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"Having hope about life is really important. My faith in God has helped me; I have strong feelings about this as I dreamed that God gave me strength..."

About my culture
Settling in Australia
At the beginning
Dealing with it
Doctors, hospitals and other supports
The hardest things
Thanks to 
A piece of advice to others

Download a PDF version of Hatice's story here (108.7KB).

 


About my culture

I was born in Turkey and I have three brothers and three sisters. My father and mother are Muslims so we all grew up practising the Muslim religion. My religious belief gave me a lot of strength. My sisters and I decided to follow the Islamic dress code in 1988 and I found more inner peace.

My two sisters are both married and my family now lives in Istanbul, the capital of Turkey. I got married in 1990. I was introduced to my husband by relatives because he wanted to marry a practicing Muslim girl. No body forced me to marry him. I choose him because he became a practicing Muslim.

When my husband left to go to Australia, I lived with my family without any problem, however my in-laws always created big problems because of my religious beliefs and my Islamic dress code.

I came to join my husband in 1999 bringing my sons with me. My sons were aged five and seven at the time.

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Settling in Australia

For the first year in Australia our life was OK but after that I felt my husband started to change and there were always arguments. He became abusive and violent towards me and he was angry. It was like he wanted to live a single life again. He started to fight with my friends. I had started to make some friends from some different cultural backgrounds. I had one friend I used to see and my husband started a fight with her husband. Eventually I had to take out an Apprehended Violence Order (AVO) against him because he was fighting. When I remember how he used to behave towards me it is very painful and too difficult to talk about.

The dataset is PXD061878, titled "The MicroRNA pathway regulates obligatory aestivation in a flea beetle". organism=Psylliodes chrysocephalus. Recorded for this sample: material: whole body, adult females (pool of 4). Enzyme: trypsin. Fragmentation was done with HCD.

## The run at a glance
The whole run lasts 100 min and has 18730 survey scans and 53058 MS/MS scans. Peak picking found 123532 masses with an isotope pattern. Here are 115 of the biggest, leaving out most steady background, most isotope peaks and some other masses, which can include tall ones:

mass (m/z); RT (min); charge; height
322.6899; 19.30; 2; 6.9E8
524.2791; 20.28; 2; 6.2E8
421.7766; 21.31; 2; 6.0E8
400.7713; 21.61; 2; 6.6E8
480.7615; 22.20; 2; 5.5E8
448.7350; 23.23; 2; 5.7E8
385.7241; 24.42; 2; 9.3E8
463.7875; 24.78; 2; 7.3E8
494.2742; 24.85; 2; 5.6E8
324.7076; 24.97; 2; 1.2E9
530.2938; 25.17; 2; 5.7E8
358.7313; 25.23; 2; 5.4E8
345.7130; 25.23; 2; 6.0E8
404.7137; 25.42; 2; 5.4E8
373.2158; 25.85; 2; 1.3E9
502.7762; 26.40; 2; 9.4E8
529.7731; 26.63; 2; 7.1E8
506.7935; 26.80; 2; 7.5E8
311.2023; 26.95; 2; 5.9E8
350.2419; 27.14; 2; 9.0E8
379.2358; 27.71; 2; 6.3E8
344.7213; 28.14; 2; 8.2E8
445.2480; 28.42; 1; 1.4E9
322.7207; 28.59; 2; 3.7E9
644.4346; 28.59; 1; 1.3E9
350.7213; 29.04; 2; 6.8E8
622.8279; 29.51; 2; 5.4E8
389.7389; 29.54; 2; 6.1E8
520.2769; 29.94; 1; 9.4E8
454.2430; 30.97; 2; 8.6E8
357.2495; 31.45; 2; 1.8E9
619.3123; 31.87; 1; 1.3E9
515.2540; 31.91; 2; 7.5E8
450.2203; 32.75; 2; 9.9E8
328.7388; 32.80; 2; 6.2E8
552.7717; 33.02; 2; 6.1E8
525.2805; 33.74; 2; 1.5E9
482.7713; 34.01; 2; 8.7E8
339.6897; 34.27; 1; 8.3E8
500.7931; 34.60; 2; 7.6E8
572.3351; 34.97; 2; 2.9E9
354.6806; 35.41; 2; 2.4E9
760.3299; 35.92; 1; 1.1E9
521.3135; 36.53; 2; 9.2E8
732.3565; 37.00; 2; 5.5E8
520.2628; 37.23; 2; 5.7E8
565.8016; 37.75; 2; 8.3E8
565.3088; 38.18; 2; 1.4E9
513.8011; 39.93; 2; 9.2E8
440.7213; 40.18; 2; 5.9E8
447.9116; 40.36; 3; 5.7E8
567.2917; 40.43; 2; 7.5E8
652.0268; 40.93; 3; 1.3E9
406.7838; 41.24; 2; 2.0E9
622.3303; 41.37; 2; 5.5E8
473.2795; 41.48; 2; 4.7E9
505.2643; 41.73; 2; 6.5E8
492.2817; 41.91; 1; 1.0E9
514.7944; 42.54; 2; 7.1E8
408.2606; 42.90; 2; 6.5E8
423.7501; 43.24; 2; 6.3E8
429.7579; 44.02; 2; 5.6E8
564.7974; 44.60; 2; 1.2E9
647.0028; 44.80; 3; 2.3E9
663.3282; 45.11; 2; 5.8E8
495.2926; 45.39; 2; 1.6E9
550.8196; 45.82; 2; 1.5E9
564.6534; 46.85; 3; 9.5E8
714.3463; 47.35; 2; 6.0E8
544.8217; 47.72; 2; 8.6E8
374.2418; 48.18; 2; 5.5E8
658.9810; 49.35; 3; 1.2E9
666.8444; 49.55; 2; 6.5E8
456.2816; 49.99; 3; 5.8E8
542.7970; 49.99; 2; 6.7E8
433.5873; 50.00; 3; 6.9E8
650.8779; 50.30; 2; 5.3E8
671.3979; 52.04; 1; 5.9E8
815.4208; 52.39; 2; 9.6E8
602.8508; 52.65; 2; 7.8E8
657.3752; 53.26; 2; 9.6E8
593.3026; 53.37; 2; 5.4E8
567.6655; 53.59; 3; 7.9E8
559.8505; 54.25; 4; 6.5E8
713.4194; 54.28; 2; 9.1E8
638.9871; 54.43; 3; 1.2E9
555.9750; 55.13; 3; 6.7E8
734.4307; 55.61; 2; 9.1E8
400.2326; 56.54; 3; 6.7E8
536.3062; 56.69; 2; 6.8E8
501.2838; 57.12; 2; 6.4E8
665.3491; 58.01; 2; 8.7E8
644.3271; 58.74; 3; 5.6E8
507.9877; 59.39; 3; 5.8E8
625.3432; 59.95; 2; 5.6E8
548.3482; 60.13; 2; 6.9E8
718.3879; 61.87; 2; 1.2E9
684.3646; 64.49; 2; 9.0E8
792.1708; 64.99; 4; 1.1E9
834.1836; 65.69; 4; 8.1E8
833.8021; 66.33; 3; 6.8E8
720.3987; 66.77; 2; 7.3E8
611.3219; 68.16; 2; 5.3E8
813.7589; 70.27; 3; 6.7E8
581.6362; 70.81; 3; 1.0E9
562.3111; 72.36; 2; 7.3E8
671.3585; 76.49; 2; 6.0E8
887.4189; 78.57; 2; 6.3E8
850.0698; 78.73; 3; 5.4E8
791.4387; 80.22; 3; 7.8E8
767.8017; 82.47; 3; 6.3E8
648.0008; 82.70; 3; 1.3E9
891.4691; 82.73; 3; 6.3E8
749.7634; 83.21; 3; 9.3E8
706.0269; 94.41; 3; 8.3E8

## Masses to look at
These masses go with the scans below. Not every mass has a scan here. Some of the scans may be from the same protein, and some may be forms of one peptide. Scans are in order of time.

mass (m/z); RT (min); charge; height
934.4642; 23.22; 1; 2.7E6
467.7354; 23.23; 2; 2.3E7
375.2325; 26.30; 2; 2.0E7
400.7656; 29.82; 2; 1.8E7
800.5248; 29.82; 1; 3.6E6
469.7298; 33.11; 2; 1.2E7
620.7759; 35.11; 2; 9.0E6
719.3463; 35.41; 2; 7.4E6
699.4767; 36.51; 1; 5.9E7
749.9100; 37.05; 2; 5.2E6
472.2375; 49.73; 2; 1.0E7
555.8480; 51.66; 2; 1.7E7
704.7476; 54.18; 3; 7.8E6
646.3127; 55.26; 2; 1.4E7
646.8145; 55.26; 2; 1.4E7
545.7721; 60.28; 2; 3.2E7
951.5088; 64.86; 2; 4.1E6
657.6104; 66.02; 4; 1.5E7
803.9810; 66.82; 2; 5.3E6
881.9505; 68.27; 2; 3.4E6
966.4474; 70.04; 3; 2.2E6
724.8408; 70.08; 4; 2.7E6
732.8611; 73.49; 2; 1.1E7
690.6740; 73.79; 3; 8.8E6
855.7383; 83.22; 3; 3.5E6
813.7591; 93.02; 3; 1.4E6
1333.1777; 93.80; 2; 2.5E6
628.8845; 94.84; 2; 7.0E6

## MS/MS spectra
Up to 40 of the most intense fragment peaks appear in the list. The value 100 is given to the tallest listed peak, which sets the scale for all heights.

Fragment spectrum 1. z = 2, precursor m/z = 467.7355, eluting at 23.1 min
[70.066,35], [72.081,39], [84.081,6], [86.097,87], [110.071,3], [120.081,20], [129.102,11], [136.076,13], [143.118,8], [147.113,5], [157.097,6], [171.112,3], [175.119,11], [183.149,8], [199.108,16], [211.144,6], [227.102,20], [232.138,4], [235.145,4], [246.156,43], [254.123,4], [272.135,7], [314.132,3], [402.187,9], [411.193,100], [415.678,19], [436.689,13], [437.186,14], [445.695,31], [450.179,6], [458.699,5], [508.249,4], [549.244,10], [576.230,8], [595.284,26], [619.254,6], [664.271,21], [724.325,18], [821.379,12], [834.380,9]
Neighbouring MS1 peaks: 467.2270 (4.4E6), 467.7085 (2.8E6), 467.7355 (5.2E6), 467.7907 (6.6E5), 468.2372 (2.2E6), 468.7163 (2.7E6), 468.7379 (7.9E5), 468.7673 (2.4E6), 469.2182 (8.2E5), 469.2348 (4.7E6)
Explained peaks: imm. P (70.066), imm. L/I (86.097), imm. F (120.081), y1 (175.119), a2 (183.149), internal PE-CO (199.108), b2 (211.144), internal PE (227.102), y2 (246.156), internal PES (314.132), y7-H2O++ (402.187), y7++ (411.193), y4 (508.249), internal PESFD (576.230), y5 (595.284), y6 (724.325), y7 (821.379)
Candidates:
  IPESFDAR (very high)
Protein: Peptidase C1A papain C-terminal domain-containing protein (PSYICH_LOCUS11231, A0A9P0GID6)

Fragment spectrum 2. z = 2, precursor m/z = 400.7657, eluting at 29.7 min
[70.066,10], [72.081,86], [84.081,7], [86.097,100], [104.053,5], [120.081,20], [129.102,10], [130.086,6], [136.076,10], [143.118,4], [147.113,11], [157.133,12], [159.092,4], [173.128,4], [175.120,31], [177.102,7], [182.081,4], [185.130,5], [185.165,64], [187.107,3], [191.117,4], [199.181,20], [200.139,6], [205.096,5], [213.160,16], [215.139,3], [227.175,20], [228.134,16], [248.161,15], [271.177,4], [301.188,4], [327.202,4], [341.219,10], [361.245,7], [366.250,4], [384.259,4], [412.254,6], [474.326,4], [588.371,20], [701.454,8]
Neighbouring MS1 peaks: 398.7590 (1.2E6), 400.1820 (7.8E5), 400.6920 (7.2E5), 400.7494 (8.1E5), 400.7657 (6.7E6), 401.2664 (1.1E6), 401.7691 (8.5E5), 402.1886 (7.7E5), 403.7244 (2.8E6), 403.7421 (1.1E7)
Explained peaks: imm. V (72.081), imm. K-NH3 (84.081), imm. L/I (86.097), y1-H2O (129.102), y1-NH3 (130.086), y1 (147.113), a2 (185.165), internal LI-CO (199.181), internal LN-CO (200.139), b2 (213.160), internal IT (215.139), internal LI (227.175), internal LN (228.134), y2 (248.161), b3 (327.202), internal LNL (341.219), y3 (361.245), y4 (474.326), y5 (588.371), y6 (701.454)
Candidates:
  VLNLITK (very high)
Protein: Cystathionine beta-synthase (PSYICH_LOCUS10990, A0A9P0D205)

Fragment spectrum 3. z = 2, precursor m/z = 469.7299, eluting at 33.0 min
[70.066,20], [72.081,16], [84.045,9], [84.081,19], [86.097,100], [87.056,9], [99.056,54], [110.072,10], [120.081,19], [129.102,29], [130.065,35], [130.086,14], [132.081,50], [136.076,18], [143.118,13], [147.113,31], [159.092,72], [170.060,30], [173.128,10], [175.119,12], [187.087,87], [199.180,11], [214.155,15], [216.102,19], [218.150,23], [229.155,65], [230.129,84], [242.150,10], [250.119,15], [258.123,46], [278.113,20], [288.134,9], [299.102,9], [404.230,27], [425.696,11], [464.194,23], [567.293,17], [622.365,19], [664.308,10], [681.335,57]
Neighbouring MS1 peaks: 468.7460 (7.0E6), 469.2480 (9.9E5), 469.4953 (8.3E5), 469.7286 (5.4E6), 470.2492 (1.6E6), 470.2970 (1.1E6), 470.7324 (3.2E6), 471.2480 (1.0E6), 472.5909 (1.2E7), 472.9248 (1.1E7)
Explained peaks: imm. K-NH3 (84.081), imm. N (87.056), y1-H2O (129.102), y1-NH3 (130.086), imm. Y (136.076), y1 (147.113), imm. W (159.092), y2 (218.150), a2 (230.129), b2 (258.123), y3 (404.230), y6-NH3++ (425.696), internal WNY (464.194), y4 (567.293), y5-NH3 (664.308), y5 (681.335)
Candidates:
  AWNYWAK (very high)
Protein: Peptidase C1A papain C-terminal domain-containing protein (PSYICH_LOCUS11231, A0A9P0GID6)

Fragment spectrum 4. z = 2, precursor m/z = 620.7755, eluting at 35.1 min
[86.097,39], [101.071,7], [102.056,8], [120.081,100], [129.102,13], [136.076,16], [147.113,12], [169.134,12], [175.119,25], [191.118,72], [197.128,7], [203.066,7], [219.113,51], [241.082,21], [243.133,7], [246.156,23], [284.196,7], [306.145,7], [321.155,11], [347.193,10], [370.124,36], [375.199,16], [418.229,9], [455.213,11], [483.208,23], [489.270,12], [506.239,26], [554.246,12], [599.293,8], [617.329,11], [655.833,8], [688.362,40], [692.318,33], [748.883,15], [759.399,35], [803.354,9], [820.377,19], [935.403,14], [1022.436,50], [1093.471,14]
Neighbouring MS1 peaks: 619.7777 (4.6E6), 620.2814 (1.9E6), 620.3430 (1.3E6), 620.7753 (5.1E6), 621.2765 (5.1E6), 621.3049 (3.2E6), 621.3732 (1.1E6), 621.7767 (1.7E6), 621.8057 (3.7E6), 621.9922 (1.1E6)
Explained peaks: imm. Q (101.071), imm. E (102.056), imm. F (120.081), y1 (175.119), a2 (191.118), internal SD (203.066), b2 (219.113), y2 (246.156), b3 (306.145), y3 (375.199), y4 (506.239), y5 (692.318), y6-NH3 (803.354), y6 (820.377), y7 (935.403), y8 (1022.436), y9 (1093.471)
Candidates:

In 2003 I left him and I went to stay at a women’s refuge. In 2005 I left him again. I got separated in 2005 for the second time. He didn’t like to work because he was a lecturer in Turkey and in Australia he could only work as a process worker and found this difficult to accept. He was always spending time on the computer, not with the family.

My husband interprets Islam as he wishes and tries to use it to prevent me socialising with friends. When it suits him he tells me that it is OK to talk to a man out of my family but this changes according to his mood. He tells everyone including friends that the reason he kept me constrained to the home was because I was too liberated and I was doing things he did not approve of.

After my boys left in 2005 I couldn’t eat and I was vomiting.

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At the beginning

I was feeling bad and felt like I had lost everything, I had no hope in life, and wanted to take my own life. I am also a diabetic. Having these symptoms, I decided to go to my family doctor as being a diabetic person I know I have to take care of myself or I can get sick. My family doctor referred me to the psychologist. 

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Dealing with it